Breast CancerIssue Introductions

Advances in Our Understanding of Breast Cancer

Let me share some good news with you: there are more treatment options today than ever before. Here’s what that means for you.
July 2021 Part 2 of 3 – Breast Cancer Special Issue Series
Lillie D. Shockney, RN, BS, MAS, HON-ONN-CG
University Distinguished Service Professor of Breast Cancer,
Professor of Surgery, Johns Hopkins University School of Medicine
Co-Developer of Work Stride—Managing Cancer at Work
Johns Hopkins Healthcare Solutions

I was diagnosed with breast cancer when I was in my 30s. That was 29 years ago. Back then, there was limited knowledge about the variances that are contained in breast cancer cells. Most of the time, treatment was determined by 2 factors: the stage of the cancer and the hormone receptor status (also known as prognostic factors). But even with this information, there were limitations to what an oncologist could prescribe—tamoxifen was the only drug available at that time to treat a hormone receptor–positive breast cancer.

It is a joy and relief to see the progress we’ve made in our ability to effectively treat patients with breast cancer. Those hormone receptor–positive breast cancers I mentioned above? Well, where there once was only tamoxifen as treatment, there are now many effective treatment options in addition to tamoxifen (see my article in the April 2021 edition of this breast cancer series entitled “Hormone Receptor–Positive Breast Cancer Explained” to learn more about estrogen receptor–positive and progesterone receptor–positive breast cancers).

We’ve made so many advances in our understanding of breast cancer since I was diagnosed—especially about different types of breast cancer. Yes, there’s more than 1 type. If we did a deep dive regarding how many different types there are based on all the biomarkers, gene mutations, genomes, and other factors, there are probably more than 100 different permutations of breast cancers. But for now, let’s focus on the primary prognostic factors. I have mentioned the hormone receptors. Another such example is a breast cancer with human epidermal growth factor receptor type 2—also called HER2/neu or just HER2. We explore this type of cancer in an article by Cathy Friedlander Cole entitled “HER2-Positive Breast Cancer: What You Need to Know” (page 12). HER2 wasn’t even understood when I was first diagnosed. And today it is a key prognostic factor when planning breast cancer treatment, with numerous drugs specifically for patients whose HER2 is deemed to be “positive.”

The good news for women and men diagnosed with breast cancer is that there are many more treatment options today than ever before. Biomarkers, genetic mutations, genomes, and prognostic factors discovered through laboratory research have resulted in the development of new anticancer drugs. What’s even more encouraging is that there are many targeted therapies prescribed specifically for different types of cancer based on the biomarkers, genetic mutations, and prognostic factors of the tumor cells.

Drugs have a long road to travel before they are approved for use in patients. Each new drug is thoroughly researched and studied in clinical trials. During the course of your treatment, you may have an opportunity to participate in a clinical trial. If so, I hope you will seriously consider participating. It might be something as simple as giving a tube of your blood or allowing a section of the tumor that was removed during surgery to be preserved for future studies. A “yes” from you may help to identify a new biomarker. Or your participation might entail a clinical trial comparing the current standard of care with what is hoped will become an improved treatment option. I hope you will consider participating as a way to improve our ability to diagnose and treat this disease. In some cases, depending on the type of clinical trial, you may personally be benefiting by participating. In other situations, you will be paying it forward for future generations who hear the words that you and I have both been forced to hear—“You have breast cancer.”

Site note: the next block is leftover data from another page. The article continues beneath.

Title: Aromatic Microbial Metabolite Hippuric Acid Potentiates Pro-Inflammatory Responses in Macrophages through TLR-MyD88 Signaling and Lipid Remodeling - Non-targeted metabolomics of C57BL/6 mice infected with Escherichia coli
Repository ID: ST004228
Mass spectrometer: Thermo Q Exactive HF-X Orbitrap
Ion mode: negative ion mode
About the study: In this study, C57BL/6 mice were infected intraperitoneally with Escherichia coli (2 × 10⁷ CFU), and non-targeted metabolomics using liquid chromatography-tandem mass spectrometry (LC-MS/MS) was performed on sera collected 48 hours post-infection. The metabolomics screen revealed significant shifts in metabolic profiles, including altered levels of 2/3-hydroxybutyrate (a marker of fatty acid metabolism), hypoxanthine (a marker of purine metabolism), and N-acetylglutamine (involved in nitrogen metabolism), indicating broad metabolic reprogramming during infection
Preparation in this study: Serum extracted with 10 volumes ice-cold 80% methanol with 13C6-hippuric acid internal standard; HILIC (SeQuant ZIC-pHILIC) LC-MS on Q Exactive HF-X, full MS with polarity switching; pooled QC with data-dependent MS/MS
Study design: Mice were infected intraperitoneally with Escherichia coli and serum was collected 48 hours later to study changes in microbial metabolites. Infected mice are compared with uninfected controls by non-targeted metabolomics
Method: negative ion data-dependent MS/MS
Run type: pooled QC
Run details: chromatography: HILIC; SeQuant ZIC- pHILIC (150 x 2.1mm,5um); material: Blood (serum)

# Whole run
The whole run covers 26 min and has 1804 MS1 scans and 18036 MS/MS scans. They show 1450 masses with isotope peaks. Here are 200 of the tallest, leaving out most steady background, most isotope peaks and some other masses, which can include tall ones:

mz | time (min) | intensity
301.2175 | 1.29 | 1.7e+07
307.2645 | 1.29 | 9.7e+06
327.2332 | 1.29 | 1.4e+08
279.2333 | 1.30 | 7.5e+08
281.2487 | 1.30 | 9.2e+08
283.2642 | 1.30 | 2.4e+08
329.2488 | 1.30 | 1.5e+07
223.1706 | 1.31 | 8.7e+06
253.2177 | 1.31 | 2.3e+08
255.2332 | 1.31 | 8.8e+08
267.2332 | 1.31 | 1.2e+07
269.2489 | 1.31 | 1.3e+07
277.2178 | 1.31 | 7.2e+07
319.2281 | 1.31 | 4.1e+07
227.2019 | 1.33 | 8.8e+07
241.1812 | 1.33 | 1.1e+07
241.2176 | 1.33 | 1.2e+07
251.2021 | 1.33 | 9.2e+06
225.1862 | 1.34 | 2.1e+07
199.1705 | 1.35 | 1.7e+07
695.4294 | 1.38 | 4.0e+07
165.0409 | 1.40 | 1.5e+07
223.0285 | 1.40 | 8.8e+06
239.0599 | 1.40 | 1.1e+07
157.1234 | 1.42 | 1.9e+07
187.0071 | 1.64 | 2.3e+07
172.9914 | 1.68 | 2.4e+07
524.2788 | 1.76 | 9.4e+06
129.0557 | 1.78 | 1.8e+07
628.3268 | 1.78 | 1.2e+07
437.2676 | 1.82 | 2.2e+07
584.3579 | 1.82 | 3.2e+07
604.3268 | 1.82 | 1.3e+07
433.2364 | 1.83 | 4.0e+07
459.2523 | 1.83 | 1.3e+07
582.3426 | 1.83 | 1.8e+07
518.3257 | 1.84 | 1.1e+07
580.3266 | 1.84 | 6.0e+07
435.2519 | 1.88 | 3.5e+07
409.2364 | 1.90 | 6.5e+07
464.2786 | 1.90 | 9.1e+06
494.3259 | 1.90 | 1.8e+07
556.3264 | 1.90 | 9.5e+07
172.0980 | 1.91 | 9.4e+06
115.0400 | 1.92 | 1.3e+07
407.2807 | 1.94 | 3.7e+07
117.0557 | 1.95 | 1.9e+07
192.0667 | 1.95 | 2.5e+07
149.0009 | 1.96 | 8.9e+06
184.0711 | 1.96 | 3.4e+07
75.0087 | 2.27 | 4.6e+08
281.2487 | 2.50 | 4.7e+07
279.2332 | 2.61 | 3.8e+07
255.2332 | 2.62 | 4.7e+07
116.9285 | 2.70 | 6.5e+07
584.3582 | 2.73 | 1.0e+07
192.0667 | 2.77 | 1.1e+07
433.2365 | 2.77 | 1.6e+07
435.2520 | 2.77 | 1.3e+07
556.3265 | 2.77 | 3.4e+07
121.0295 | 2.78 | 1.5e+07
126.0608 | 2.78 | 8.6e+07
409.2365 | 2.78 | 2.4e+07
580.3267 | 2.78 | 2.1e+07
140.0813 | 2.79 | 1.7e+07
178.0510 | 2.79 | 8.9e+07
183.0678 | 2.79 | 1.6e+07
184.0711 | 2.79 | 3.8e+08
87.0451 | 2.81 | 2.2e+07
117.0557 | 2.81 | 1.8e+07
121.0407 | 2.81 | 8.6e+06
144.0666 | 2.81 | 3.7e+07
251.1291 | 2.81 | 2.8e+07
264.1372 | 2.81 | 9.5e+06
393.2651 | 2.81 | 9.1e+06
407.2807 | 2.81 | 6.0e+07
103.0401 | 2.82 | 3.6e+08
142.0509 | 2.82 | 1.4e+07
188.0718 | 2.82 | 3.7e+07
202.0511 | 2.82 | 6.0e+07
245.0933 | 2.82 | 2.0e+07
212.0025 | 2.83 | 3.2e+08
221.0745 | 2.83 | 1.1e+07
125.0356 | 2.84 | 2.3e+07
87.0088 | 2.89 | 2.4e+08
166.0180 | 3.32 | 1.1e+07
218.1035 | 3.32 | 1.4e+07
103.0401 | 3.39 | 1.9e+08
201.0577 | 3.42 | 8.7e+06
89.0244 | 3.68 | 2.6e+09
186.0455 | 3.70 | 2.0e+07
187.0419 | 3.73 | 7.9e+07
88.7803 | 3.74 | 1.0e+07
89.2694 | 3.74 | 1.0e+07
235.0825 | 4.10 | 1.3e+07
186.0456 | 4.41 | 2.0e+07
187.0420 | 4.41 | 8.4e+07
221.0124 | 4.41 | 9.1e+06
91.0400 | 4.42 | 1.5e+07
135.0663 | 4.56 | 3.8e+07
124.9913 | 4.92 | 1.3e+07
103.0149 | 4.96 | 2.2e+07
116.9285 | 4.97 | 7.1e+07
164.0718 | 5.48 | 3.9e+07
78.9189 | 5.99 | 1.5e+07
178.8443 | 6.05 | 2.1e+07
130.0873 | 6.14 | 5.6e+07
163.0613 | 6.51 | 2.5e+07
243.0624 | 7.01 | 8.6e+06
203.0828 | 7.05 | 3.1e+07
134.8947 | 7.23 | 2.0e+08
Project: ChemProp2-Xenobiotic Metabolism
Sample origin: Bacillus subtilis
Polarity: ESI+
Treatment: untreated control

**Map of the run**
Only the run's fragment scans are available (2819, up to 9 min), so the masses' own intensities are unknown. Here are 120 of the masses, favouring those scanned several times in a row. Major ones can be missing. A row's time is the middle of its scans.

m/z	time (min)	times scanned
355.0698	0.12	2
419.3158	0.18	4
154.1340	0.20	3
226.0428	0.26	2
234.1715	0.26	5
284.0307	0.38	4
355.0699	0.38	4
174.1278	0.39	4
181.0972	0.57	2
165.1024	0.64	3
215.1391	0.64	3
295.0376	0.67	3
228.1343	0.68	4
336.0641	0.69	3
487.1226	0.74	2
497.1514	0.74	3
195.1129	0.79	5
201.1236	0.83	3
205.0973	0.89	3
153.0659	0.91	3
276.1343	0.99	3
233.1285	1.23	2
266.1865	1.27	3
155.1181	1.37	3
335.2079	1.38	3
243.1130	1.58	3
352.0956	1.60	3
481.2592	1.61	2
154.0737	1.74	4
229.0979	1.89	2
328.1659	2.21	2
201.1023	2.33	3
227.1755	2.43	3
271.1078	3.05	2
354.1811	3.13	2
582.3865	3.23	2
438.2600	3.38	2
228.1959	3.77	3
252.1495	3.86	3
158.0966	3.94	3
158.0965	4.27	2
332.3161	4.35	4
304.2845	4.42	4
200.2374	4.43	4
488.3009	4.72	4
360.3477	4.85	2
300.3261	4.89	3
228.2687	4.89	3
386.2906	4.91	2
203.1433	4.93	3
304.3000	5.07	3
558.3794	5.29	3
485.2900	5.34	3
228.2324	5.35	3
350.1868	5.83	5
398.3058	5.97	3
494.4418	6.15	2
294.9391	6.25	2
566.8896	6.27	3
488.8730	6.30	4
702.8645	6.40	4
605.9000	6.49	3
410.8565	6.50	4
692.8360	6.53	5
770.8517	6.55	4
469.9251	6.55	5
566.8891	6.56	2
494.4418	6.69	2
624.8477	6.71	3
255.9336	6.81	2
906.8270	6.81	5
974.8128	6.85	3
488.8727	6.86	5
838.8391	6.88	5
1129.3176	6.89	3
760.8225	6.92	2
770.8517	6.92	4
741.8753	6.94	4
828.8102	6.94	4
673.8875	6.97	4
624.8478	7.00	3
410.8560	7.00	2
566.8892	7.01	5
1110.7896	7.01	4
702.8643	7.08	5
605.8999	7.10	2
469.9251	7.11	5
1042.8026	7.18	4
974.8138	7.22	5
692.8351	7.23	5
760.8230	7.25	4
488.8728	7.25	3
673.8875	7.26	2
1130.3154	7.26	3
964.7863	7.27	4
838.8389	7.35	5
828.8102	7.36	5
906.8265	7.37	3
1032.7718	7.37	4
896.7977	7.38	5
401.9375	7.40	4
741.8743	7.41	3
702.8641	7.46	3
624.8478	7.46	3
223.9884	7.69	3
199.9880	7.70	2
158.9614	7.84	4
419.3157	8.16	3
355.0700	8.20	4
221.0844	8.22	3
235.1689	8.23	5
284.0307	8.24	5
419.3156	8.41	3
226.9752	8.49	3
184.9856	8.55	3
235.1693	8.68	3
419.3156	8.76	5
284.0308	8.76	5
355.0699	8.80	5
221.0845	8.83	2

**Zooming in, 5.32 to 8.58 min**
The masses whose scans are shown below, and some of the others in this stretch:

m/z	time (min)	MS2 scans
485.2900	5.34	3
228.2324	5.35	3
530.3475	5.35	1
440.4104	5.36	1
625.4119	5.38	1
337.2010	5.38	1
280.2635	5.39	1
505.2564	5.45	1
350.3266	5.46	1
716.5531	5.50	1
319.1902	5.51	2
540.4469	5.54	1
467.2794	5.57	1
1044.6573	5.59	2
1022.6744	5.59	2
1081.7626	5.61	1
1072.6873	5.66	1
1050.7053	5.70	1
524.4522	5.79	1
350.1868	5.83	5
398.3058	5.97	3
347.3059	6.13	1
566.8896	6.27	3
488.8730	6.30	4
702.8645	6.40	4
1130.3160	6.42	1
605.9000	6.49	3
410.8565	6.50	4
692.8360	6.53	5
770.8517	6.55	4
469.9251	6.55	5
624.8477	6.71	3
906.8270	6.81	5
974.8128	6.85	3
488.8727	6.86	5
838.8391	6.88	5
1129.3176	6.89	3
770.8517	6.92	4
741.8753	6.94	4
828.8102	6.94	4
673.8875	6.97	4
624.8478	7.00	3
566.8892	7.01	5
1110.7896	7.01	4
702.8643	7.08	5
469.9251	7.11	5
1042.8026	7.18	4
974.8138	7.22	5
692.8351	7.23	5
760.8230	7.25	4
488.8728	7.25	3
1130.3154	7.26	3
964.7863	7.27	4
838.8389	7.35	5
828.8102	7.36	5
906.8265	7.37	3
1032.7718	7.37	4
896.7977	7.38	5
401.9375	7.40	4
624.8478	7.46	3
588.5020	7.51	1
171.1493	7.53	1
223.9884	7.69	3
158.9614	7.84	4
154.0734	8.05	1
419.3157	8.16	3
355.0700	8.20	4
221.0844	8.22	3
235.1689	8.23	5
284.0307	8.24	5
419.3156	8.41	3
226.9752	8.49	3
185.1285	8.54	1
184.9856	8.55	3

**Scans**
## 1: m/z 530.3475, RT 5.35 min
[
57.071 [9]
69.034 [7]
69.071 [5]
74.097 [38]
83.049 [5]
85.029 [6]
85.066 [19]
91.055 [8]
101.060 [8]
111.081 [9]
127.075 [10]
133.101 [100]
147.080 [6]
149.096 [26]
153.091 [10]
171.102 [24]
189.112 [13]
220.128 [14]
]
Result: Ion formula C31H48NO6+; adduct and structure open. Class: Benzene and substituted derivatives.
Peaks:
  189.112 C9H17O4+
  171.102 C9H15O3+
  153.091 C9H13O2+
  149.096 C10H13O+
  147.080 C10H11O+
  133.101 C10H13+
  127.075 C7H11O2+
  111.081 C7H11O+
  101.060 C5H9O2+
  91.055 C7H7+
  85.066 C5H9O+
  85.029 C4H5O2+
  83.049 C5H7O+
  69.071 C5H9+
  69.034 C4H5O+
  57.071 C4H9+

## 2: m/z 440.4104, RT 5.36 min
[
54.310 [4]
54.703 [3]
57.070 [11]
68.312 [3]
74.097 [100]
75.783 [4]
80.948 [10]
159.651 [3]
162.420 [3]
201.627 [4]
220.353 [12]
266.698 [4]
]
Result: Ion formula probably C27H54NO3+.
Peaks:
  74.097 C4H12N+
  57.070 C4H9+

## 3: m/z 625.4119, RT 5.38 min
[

I hope, too, that you feel empowered after reading this issue. I want you to understand the uniqueness of your treatment, and how it should be based on the biological and pathological results of the breast cancer cells. I want you to feel confident and well able to engage in shared decision-making with your healthcare team.

I encourage you to focus on getting the right amount of exercise, eating a healthy diet, staying on track with your treatments, and most of all, I encourage you to choose joy whenever you can. I know firsthand that a cancer diagnosis is a life-altering experience for you and your family. You are now looking at the world through a different lens. So, embrace joyful moments. Create joyful times. Don’t postpone joy. I know you will come to value the little joys in your life even more, just as I have.

And as you go on this profound journey, know that I will be thinking of you, praying for you, and hoping that you become a long-term survivor with me.

Share this:

Recommended For You
Issue Introductions
Turning Knowledge Into Action
By Lillie D. Shockney, RN, BS, MAS, HON-ONN-CG
Lillie Shockney introduces the June issue, which features articles on misinformation in cancer, the link between alcohol and cancer, sexuality and cancer, and patient stories related to brain cancer, multiple myeloma, melanoma, and more.
Breast CancerPatient Advocacy
Things They Often Don’t Tell You About Breast Cancer
By Lauren Schultz
Diagnosed with stage II breast cancer at age 45, Lauren Schultz found herself having to navigate a new world she knew nothing about. Here, she gives specific tips she had to learn the hard way.
Last modified: March 10, 2022

Subscribe to CONQUER: the patient voice

Receive timely cancer news & updates, patient stories, and more.

Race or Ethnicity
Profession or Role
Primary Interest